The governing principle was that each form should be not only distinct but also visible in its entirety: from each viewpoint a building should either be seen as a whole or be excluded from the picture. No building could be obstructed so that it emerged only partially from behind another structure; nor could the continuation of a building be hidden from view. Adherence to this law was universal. One finds in every grouping that a building comes into view at the point where the view of another building ends. Precision and clarity were all-important elements in the formation of space. The sizes of the various buildings visible at any one time, as well as the spaces in which they stand, appear to man’s eye in simple ratios such as 1:2, 1:2:1, 2:1:2, 1:1:1, 2:3:2:3. Space is always partitioned harmoniously. The total mass of each structure was calculated and its effect determined. At times, as for example in the sacred precinct of Aphaia at Aegina (Fig. 19), these even appear to form a symmetry, which did not exist in reality.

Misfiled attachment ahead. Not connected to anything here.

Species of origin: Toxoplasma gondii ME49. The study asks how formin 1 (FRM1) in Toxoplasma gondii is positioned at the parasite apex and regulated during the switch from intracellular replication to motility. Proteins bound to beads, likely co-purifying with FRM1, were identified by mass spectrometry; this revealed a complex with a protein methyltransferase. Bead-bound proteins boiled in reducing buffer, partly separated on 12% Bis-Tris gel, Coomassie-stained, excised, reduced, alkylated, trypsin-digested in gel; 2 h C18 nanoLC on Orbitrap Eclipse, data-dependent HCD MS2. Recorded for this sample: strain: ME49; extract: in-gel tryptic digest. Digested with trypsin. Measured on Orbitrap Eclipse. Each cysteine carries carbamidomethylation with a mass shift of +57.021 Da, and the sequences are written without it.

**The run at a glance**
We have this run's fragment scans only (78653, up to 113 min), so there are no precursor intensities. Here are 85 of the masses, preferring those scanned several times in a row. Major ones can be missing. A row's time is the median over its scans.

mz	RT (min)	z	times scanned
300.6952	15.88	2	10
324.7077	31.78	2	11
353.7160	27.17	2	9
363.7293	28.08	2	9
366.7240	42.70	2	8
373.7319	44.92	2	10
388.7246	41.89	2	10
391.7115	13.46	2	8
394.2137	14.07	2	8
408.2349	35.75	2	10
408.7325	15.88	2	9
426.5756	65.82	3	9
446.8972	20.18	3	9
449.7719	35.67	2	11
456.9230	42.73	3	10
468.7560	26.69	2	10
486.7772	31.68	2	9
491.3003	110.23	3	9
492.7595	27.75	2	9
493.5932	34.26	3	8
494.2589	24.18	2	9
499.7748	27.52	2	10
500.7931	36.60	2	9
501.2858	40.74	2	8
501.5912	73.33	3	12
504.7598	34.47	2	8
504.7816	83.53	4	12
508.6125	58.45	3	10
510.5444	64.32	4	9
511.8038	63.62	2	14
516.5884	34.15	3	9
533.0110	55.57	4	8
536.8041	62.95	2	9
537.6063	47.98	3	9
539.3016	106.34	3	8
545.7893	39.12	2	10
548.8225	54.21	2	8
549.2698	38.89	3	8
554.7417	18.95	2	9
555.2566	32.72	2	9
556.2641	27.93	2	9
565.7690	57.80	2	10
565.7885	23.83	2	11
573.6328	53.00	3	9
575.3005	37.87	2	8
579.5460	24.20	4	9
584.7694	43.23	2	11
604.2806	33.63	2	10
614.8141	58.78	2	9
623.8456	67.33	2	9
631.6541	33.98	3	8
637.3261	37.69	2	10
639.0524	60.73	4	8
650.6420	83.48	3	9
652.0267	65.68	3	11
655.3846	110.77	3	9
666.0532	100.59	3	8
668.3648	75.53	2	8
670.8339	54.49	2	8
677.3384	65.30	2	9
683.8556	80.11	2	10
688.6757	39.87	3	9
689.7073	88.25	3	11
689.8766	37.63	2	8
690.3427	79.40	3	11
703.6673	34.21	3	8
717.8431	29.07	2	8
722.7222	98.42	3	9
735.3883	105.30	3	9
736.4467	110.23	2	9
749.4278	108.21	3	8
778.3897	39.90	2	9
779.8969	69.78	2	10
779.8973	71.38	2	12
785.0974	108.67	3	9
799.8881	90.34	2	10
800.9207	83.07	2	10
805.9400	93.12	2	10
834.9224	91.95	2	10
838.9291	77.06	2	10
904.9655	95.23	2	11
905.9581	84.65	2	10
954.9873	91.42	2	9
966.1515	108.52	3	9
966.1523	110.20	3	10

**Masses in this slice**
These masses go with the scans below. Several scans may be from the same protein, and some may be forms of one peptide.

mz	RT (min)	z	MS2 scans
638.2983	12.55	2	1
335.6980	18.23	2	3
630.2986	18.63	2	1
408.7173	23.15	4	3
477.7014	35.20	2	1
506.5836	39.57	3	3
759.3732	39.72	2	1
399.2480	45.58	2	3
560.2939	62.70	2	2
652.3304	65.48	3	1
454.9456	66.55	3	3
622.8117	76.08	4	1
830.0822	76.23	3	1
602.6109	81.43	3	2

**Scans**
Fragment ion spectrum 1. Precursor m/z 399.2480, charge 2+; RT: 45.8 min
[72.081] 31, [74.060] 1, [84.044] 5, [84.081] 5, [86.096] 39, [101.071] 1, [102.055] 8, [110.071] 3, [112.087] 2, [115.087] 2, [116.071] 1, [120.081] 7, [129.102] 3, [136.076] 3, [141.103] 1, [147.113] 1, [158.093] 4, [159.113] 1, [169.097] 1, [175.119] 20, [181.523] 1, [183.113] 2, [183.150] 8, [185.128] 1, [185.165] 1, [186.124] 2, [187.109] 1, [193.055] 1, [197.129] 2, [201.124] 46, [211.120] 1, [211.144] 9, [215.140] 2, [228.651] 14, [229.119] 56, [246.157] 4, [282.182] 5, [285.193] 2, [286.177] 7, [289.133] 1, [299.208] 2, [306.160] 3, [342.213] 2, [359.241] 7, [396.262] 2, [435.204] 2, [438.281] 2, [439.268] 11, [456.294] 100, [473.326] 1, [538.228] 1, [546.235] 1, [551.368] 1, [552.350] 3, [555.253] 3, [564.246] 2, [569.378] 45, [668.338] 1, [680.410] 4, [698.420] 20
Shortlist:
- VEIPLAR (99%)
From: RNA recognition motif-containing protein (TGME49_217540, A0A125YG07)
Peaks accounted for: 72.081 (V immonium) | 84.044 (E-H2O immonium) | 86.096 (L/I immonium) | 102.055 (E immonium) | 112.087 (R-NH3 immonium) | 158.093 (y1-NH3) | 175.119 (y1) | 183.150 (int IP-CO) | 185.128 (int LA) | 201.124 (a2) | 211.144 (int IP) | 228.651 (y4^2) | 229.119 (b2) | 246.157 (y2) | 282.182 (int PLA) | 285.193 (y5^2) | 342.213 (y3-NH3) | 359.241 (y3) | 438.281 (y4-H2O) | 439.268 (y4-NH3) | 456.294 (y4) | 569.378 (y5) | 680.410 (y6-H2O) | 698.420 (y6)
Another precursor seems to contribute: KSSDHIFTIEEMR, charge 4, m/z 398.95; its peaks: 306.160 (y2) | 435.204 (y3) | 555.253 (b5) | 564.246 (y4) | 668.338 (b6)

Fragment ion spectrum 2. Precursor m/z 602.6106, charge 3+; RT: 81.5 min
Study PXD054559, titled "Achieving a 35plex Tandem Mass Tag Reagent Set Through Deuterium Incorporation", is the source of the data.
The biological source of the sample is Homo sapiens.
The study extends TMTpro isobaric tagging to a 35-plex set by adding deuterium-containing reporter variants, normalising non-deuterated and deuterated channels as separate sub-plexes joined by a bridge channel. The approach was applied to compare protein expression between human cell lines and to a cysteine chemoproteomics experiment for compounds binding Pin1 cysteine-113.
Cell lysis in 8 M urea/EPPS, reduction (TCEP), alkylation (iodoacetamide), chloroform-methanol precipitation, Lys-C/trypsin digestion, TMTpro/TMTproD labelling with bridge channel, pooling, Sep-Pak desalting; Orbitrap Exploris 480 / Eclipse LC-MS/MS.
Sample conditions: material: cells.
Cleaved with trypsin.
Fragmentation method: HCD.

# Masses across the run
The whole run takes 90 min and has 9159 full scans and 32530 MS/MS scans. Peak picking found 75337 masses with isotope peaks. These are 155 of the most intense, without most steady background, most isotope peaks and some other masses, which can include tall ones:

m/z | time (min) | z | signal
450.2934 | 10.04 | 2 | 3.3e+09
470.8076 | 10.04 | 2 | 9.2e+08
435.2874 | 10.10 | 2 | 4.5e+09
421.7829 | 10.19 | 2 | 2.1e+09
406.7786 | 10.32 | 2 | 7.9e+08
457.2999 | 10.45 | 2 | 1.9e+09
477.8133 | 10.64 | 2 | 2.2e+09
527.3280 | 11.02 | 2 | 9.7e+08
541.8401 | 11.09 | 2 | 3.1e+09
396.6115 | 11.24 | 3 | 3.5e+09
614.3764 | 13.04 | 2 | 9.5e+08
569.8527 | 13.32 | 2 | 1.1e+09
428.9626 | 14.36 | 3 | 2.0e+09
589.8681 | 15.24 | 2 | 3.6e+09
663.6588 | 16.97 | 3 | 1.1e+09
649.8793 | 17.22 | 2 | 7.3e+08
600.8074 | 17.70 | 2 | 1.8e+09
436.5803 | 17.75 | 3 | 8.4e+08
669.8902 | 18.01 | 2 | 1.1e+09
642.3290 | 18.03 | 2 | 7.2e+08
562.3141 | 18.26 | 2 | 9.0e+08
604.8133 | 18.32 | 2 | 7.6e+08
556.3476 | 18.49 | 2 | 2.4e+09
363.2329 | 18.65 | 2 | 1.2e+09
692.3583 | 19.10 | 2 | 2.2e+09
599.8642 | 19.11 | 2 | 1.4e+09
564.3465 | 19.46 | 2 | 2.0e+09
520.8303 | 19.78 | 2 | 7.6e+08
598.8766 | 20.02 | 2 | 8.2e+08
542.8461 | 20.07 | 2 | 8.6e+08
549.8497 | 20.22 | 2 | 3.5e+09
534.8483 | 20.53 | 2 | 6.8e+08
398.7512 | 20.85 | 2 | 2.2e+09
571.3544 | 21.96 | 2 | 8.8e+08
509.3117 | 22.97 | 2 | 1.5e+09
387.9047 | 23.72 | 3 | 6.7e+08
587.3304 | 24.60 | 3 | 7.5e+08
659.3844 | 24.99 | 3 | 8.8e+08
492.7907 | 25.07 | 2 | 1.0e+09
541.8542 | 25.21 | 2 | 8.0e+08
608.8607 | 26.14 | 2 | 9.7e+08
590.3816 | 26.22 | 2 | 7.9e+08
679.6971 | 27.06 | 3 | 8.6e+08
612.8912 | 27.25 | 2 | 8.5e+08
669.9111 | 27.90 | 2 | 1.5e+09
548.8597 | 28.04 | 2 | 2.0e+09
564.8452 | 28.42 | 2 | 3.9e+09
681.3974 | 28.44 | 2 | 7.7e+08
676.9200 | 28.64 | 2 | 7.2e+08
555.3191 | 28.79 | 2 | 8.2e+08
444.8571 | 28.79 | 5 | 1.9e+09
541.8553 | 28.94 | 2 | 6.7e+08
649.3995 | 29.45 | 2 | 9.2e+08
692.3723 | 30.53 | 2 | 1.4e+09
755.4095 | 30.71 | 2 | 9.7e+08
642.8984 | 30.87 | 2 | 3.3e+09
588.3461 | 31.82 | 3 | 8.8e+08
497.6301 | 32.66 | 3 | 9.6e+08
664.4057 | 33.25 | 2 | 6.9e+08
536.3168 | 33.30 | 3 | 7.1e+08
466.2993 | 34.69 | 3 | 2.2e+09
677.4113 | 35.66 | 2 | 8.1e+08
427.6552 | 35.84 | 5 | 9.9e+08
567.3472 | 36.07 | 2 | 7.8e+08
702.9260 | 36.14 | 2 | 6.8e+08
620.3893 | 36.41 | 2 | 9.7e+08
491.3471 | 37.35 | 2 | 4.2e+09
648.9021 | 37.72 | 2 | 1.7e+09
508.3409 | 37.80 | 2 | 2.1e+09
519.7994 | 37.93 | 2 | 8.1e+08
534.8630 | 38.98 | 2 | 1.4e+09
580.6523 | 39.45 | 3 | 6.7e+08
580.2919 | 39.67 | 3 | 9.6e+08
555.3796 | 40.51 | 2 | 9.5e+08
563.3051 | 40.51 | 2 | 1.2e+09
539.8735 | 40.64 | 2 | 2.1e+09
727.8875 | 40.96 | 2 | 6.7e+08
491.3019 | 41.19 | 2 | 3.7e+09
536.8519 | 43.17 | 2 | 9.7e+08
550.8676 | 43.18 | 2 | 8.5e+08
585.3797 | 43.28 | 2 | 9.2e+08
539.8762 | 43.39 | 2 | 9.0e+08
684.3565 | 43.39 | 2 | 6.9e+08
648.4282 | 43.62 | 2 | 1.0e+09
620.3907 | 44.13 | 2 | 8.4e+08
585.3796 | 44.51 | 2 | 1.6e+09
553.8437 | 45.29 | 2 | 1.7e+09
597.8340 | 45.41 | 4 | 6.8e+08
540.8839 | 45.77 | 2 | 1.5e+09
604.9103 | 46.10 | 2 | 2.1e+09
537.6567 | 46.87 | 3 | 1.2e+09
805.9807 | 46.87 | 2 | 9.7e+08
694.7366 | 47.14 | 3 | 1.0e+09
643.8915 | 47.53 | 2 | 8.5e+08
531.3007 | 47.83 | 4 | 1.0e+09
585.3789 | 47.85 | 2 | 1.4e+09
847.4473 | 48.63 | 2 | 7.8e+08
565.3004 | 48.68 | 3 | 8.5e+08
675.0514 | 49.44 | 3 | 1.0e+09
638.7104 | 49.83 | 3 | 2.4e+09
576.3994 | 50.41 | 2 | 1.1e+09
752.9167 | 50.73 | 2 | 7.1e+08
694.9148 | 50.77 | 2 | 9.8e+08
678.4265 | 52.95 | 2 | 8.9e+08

The organization of every site was entirely rational and could be immediately comprehended from the entrance. The visitor’s eyes were led to the most significant goal (usually an altar), which was approached by a clearly visible pathway, free of structures. But no organized routes led to the different buildings, nor was the site dominated by its largest structure. Every form was distinctly visible, and the visitor was at liberty to choose his own way. The entire layout was directly related to the landscape, and its design followed natural laws.